In this section we discuss how to solve design for manufacturability problems taking advantage of interpolations or good global approximations like those provided by generalized Bernstein polynomials. The problem can be formulated as follows. Let be a real valued continuous function on a multidimensional interval and let be the probability density of the variable . Often we have
Without loss of generality we will consider the case where is to be maximized. Let be a real number. We call a point admissible if and and denote the set of admissible points by
In the case where all variables conform to a normal distribution we have the probability densities
In TCAD problems the evaluation of is computationally very expensive, since it entails simulations of device behavior. Hence the evaluation of is computationally expensive as well and thus the integration and evaluating is prohibitively expensive. If the function is substituted by its approximation on , we substitute the set of admissible points by . Then can be evaluated much faster and hence evaluating becomes feasible and the problem of maximizing can now be attacked using optimization algorithms. Because converges uniformly to (Theorem 7.10), converges to when .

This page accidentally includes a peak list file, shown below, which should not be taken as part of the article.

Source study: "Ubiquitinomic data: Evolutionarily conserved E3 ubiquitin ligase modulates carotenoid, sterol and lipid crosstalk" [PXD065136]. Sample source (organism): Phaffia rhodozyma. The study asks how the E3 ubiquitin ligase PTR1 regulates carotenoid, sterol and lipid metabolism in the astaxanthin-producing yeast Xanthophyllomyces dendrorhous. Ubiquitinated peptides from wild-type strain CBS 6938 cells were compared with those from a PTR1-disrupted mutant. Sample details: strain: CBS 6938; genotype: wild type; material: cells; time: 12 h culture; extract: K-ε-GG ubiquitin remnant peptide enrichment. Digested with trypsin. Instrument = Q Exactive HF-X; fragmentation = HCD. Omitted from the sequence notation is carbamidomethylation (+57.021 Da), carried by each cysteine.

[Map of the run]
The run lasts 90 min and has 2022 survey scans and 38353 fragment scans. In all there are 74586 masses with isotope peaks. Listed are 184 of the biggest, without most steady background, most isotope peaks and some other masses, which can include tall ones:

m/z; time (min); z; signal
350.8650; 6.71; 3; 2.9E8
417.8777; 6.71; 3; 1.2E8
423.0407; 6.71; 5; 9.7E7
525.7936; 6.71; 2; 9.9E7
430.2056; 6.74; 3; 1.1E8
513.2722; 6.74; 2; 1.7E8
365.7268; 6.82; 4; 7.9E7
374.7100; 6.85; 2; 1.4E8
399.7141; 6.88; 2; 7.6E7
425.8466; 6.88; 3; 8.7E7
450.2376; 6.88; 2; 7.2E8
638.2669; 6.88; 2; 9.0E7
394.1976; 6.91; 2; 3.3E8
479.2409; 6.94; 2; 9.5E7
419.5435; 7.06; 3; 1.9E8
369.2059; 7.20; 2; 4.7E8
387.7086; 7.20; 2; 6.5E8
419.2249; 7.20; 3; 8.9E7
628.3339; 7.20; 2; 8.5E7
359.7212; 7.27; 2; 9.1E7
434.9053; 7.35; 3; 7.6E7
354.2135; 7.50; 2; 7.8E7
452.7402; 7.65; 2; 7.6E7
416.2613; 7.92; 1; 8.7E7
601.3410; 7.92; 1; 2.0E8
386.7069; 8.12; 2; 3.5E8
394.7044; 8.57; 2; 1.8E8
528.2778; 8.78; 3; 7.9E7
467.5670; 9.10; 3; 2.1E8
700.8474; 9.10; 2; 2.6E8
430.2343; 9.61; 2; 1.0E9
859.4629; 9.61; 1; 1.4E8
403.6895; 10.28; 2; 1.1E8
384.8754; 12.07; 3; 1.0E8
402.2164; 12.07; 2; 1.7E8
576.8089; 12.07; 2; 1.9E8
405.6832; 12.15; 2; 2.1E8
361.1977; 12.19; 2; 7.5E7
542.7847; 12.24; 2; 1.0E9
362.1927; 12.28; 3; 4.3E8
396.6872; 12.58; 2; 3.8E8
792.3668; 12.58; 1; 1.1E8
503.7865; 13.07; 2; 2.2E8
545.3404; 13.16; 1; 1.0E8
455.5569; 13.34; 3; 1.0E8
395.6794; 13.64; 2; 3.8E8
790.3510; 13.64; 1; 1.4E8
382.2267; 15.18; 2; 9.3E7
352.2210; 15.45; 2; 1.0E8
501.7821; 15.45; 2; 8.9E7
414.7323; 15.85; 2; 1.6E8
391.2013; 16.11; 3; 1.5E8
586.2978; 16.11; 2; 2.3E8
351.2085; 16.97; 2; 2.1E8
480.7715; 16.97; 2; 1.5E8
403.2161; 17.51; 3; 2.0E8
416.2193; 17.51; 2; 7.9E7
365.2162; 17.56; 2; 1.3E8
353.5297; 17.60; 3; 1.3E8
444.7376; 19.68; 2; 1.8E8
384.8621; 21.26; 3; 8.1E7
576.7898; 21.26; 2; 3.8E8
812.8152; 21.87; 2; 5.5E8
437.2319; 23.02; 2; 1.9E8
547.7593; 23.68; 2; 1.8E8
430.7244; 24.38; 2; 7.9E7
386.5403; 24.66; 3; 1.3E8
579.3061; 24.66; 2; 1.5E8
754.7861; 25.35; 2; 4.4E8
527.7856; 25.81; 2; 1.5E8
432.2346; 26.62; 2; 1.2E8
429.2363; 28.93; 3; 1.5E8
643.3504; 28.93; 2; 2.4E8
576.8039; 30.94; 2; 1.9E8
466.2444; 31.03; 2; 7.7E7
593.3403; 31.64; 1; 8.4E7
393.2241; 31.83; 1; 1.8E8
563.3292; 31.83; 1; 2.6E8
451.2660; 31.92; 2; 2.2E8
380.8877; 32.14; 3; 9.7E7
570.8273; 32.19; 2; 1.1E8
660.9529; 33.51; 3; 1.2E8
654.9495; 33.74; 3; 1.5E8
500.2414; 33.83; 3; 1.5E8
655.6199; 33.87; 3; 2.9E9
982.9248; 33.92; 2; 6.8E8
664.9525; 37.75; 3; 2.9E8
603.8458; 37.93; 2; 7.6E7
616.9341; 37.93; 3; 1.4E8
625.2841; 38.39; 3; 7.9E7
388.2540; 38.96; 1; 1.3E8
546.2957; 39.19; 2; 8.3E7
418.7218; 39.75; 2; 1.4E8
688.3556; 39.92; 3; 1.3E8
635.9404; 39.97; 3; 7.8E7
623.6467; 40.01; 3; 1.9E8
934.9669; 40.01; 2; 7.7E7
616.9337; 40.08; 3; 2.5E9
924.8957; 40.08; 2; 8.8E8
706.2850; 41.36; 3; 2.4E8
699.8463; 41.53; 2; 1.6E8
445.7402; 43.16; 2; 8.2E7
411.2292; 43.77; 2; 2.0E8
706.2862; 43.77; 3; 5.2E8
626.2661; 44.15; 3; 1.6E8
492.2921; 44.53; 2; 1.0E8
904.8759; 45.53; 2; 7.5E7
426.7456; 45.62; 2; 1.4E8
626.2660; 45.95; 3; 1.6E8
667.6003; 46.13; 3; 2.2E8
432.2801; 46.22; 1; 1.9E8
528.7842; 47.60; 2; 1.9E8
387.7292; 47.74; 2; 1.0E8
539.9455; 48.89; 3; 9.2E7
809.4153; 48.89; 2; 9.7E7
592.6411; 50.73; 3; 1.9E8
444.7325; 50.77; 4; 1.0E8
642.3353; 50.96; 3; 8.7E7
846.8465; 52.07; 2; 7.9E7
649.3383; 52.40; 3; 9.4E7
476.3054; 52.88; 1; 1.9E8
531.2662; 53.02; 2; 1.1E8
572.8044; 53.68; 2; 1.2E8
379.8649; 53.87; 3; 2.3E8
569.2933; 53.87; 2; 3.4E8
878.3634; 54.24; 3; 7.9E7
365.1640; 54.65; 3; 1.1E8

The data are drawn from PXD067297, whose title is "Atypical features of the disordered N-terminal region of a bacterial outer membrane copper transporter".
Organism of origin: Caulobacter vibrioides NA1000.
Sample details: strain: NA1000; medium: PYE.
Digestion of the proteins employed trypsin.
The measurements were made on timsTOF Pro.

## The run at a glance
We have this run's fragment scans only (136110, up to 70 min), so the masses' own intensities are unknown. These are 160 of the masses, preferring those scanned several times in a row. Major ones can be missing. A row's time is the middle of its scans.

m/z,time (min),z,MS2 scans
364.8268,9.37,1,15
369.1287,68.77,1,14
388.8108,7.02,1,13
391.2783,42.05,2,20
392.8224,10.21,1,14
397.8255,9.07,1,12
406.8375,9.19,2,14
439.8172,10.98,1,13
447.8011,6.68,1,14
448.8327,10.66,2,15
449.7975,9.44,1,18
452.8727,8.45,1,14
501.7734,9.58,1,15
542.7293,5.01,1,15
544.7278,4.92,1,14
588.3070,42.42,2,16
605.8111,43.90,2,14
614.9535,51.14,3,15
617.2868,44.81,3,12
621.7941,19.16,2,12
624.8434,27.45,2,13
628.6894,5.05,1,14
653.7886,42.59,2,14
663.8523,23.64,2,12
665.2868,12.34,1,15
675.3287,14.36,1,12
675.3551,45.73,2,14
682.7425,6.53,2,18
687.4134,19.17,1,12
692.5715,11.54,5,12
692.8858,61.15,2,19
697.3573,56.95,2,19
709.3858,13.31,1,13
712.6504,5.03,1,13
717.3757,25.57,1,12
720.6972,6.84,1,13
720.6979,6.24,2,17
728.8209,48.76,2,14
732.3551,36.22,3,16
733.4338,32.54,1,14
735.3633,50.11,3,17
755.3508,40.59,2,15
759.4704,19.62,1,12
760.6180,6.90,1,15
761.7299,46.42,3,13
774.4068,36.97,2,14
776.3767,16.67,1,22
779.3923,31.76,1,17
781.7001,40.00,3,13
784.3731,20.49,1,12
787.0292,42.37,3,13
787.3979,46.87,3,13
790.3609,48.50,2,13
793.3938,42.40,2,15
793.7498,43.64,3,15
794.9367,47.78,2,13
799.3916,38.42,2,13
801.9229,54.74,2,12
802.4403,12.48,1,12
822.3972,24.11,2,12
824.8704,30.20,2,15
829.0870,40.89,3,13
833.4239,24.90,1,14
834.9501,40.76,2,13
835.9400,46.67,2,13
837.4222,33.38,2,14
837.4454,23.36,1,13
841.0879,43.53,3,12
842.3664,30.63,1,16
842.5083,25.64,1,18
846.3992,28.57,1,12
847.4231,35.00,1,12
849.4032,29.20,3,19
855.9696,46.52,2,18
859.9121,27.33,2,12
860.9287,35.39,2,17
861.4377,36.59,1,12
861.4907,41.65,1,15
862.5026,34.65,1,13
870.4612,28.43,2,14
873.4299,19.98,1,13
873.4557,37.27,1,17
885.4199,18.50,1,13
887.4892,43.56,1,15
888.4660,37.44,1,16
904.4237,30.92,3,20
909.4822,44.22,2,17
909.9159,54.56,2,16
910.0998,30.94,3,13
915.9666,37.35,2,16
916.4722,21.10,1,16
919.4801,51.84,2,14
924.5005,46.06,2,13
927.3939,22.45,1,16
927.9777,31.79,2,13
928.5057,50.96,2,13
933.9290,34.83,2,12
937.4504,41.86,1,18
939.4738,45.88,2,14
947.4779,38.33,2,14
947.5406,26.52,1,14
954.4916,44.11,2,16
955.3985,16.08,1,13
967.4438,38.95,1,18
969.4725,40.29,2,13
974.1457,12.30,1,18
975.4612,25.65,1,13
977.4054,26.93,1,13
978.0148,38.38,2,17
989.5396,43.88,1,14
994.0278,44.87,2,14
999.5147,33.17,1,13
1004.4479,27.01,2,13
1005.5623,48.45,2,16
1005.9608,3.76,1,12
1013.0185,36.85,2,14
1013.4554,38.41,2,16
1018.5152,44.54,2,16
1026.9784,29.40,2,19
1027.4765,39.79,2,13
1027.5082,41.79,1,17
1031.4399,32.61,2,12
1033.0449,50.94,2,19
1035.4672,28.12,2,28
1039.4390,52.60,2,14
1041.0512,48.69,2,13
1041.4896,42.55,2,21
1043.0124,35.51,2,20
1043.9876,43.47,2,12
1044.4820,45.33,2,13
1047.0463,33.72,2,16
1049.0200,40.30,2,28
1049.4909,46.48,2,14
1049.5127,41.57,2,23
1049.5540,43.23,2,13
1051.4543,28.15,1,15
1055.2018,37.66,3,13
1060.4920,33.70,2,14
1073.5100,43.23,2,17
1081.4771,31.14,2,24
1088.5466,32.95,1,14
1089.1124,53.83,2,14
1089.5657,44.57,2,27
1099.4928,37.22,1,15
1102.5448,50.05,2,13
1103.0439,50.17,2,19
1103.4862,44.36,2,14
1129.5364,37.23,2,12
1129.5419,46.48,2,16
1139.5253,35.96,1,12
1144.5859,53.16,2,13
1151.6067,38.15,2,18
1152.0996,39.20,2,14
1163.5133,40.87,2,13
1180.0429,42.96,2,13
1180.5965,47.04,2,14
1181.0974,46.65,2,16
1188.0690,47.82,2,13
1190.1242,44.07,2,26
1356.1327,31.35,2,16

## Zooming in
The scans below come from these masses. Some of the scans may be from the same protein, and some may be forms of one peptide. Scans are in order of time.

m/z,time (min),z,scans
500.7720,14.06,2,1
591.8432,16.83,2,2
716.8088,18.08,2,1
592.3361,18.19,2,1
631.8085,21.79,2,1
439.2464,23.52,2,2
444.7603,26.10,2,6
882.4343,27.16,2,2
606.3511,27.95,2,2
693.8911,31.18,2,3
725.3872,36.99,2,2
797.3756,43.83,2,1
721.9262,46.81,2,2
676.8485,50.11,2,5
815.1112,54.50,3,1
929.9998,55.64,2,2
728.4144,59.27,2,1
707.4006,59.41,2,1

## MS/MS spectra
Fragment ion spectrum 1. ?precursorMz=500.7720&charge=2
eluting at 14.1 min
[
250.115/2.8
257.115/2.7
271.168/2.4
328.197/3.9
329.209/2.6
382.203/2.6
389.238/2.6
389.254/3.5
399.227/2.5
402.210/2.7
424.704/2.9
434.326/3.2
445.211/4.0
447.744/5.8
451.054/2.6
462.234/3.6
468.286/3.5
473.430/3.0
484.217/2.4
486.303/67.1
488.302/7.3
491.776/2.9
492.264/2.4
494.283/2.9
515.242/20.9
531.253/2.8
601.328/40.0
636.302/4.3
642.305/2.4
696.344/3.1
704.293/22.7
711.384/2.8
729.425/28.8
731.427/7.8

These considerations again underline the importance of the theorems proven in Section 7.4 and conclude this chapter. In the next chapter, another application of this generalization of the Bernstein polynomials is discussed.
Clemens Heitzinger 20030508